Physiotherapy can help with a variety of health problems, including pregnancy, postpartum care, and pelvic pain. Bowel incontinence, breast cancer, constipation, and fibromyalgia are among the conditions for which it offers treatment.


Physiotherapy assesses, helps, and treats patients by combining an extensive and wide range of knowledge of how the body works with medically established treatments. Preventive physiotherapy can help in maintaining a person's general wellness in addition to assisting in the treatment and management of certain diseases.

Frequently Asked Questions


Why Do We Have to See a Physiotherapist?

A physiotherapist deals with physiotherapy, a treatment done to restore, maintain and make the most of an individual's function, mobility, and well-being. Physiotherapy helps in injury prevention, physical rehabilitation, and health and fitness.


What Are the Types of Physiotherapy?

The types of physiotherapy include:
 - Sports physiotherapy.
 - Geriatric physiotherapy.
 - Orthopedic physiotherapy.
 - Pediatric physiotherapy.
 - Neurological physiotherapy.
 - Cardiovascular physiotherapy.


Which Is the Common Type of Physiotherapy?

Orthopedic physiotherapy is the most common form of physiotherapy. It deals with a broad spectrum of issues.


Are Physiotherapist Doctors?

Physiotherapists do not add the suffix Dr. as they are paramedics and technicians, not doctors.


What Diseases Can Be Treated by Physiotherapy?

Physiotherapy treats numerous diseases. 
A few of them include:
 - Arthritis.
 - Carpel tunnel syndromeme.
 - Chronic pain syndrome.
 - Frozen shoulder.
 - Golfers elbow. Etc.


What Are the Demerits of Physiotherapy?

Physiotherapy has very few demerits, which include:
 - Multiple weekly appointments.
 - Long treatment sessions.
 - Expensive.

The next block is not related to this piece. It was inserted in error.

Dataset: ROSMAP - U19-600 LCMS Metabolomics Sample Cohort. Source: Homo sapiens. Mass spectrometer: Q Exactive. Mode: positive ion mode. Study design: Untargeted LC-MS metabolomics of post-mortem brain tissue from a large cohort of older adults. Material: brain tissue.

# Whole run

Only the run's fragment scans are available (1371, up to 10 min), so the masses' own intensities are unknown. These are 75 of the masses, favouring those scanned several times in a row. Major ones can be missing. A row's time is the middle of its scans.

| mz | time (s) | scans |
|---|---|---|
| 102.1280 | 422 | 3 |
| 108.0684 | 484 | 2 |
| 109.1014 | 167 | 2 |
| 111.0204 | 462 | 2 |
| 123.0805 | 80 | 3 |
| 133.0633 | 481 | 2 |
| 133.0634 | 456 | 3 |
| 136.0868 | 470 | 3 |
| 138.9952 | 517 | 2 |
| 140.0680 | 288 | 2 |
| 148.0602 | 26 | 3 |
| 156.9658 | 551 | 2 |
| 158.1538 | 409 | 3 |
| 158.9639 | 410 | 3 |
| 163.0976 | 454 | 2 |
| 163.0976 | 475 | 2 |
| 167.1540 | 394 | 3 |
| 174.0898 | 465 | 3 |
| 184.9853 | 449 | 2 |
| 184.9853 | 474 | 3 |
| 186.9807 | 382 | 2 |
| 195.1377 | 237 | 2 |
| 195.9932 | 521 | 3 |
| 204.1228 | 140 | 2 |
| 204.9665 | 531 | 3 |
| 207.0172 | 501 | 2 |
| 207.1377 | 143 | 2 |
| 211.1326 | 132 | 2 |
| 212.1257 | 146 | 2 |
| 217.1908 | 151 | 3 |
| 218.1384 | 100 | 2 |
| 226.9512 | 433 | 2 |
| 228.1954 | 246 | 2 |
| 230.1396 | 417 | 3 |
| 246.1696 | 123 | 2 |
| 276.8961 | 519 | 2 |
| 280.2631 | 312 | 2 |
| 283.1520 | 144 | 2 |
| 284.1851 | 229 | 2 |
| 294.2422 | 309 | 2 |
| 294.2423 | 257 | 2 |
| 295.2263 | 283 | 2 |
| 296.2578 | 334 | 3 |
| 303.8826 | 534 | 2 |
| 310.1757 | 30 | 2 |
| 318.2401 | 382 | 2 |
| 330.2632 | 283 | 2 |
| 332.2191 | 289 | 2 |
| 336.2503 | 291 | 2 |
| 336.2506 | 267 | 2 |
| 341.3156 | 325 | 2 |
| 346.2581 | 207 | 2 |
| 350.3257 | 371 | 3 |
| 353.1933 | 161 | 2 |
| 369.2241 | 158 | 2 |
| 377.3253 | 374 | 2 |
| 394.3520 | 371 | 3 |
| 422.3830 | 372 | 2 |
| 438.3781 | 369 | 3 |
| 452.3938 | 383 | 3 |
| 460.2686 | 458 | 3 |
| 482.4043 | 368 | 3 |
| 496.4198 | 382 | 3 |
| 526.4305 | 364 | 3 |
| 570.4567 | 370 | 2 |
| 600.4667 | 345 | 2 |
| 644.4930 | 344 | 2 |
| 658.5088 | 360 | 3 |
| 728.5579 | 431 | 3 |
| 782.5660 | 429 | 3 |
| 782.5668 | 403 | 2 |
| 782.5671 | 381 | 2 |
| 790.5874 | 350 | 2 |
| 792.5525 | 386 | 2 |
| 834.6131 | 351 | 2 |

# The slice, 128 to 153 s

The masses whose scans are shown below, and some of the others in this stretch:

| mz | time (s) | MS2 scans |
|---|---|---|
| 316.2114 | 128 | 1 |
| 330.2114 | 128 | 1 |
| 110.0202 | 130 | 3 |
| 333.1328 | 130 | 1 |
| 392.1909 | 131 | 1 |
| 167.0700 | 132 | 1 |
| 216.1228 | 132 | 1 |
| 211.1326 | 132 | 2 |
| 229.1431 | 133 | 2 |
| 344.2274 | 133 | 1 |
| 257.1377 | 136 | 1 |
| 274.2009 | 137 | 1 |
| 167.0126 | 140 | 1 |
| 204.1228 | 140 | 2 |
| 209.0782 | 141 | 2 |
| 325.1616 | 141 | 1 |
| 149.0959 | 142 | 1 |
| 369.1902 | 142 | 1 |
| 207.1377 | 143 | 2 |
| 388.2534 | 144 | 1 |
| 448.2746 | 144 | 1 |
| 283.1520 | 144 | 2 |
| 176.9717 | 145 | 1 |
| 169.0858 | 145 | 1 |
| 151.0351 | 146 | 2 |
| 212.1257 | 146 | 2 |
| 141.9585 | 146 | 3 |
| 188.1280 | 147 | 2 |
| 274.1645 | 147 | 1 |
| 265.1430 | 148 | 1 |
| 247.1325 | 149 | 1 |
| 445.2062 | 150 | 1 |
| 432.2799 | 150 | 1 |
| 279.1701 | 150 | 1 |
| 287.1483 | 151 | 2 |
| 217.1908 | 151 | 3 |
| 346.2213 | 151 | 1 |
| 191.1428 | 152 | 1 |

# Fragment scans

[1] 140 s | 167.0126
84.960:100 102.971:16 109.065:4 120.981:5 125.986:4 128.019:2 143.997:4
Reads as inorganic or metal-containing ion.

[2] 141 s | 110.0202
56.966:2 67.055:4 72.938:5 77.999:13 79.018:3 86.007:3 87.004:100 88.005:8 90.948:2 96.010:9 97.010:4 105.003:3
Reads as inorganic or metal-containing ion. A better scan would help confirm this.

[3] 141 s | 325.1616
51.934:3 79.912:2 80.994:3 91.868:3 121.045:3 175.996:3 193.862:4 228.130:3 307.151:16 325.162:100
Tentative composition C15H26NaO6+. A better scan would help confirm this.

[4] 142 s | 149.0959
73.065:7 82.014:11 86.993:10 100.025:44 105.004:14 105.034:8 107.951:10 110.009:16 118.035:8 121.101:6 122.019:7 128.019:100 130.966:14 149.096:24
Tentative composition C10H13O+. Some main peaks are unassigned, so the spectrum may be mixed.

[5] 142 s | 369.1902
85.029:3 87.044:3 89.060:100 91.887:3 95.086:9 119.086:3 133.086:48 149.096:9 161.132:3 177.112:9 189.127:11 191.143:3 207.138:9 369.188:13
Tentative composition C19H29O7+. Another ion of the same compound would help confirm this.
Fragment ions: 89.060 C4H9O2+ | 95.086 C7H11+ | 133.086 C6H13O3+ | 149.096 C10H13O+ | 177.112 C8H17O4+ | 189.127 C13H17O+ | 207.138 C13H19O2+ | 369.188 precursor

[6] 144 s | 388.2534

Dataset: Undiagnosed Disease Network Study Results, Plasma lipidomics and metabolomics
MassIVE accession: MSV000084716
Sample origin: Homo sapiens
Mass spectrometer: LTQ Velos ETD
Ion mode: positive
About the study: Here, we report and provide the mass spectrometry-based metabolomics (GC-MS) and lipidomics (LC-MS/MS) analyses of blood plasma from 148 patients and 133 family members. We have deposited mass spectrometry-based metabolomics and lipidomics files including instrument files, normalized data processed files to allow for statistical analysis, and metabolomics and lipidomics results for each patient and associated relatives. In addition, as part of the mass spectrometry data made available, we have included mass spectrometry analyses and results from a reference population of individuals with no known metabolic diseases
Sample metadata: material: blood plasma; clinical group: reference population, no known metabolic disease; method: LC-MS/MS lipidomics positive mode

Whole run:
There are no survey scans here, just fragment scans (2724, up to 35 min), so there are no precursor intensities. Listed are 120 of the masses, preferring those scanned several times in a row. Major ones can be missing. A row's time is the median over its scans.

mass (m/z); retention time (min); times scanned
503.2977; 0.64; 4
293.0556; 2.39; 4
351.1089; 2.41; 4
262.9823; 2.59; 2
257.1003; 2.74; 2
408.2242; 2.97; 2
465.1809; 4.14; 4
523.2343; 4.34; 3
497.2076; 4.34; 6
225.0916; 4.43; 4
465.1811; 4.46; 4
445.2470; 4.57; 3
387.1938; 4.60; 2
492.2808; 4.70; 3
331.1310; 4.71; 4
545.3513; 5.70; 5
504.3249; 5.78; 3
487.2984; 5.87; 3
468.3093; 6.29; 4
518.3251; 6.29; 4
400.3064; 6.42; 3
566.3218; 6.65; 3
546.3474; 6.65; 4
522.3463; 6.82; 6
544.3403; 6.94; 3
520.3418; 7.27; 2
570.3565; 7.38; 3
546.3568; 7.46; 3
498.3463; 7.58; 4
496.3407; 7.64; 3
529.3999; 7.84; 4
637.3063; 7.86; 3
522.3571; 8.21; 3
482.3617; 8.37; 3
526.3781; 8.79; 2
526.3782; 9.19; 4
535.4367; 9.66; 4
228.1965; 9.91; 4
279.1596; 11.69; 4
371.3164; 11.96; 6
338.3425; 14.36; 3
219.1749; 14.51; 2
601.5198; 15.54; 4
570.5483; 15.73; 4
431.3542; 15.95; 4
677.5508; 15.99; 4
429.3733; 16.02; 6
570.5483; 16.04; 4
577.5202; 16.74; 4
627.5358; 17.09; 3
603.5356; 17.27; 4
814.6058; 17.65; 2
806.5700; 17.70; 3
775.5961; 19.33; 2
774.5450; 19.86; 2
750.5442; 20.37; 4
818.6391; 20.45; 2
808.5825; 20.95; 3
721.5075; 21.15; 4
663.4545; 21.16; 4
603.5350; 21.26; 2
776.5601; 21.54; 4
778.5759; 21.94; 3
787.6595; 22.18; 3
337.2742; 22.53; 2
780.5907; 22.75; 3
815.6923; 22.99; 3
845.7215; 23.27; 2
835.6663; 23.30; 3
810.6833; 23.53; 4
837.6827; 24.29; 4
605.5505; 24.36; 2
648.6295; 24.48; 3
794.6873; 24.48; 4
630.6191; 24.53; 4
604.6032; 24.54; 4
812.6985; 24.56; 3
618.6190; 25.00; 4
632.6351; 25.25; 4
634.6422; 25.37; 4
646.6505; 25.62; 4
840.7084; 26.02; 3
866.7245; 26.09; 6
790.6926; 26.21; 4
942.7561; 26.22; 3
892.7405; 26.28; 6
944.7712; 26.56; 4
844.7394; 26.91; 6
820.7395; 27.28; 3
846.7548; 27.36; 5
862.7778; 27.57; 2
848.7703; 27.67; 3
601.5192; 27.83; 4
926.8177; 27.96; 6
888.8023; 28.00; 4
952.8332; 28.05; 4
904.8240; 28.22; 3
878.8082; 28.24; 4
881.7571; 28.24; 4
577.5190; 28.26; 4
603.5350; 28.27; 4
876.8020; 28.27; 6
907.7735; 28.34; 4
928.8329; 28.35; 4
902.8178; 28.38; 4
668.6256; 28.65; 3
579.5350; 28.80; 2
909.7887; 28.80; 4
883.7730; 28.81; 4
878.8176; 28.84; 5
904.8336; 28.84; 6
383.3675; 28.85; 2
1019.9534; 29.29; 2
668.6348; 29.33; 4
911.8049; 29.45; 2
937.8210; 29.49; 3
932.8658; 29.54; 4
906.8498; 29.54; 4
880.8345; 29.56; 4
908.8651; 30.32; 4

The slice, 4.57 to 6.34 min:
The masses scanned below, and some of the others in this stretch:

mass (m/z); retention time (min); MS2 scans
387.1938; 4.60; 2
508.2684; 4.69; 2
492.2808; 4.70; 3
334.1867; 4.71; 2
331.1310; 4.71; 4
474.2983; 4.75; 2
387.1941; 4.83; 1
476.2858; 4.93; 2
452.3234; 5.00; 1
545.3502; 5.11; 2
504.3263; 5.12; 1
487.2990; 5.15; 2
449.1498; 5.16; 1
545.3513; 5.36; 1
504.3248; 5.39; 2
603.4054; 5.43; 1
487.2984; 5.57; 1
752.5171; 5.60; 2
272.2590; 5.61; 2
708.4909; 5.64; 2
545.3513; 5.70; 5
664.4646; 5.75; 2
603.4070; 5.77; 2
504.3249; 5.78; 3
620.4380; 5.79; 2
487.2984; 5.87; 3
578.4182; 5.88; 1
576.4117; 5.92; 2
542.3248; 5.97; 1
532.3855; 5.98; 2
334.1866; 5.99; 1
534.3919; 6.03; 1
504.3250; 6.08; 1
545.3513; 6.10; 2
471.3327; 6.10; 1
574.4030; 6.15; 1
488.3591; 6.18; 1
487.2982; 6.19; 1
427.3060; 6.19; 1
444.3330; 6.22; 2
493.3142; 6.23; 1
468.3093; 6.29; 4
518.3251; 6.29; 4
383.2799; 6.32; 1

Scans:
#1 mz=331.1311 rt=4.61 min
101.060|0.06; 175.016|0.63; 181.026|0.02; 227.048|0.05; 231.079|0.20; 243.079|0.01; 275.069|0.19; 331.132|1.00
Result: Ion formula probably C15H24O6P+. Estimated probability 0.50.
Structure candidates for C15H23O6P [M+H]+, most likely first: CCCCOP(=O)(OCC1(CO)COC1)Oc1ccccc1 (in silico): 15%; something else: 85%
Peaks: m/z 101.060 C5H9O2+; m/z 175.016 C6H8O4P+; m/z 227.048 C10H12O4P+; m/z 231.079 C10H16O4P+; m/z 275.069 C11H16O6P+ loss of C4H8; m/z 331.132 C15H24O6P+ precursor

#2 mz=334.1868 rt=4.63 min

- Children may develop an unexpected resilience to the treatment.


Does Physiotherapy Effective?

In the majority of cases, physiotherapy is considered highly effective. In addition, research shows that physiotherapy helps in rehabilitation and recovery.


How Often Should You Visit a Physiotherapist?

For acute and more painful injuries, the physiotherapist may suggest appointments two to three times a week, and for less severe injuries, there may be appointments once a week or once in two weeks.


Can Physiotherapy Be Overdone?

Individual recovery is influenced by strength and mobility, and it is possible to overdo physiotherapy if the individual is not careful enough.


When Do You See the Results of Physiotherapy?

Usually, it takes around six to eight weeks for the tissues and muscles to heal. However, the time taken varies as it depends on the condition.


What Should I Do After Physiotherapy Session?

Post-physio session, the things to be focused on:
 - Drink plenty of water.
 - Follow any specific advice given by the physiotherapist.
 - Do the exercises.
 - Focus on any unusual pain.


When Do You Know Physiotherapy Is Not Working?

Physiotherapy may not be working if the individual does not notice any results or if the condition is not improving.


What Happens if You Skip Physiotherapy?

Without therapy or exercise, the individual may not gain a full range of motion. Hence, it is advised not to skip therapy sessions.


Can Physiotherapy Make Pain Worse?

There may be muscle soreness after the session due to the muscles reacting to the work done.


Does Physiotherapy Work for Back Pain?

Physiotherapy helps in improving the function and movement of joints and muscles. It can reduce back pain.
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Dr. Muthu Laakshmi. G
Dr. Muthu Laakshmi. G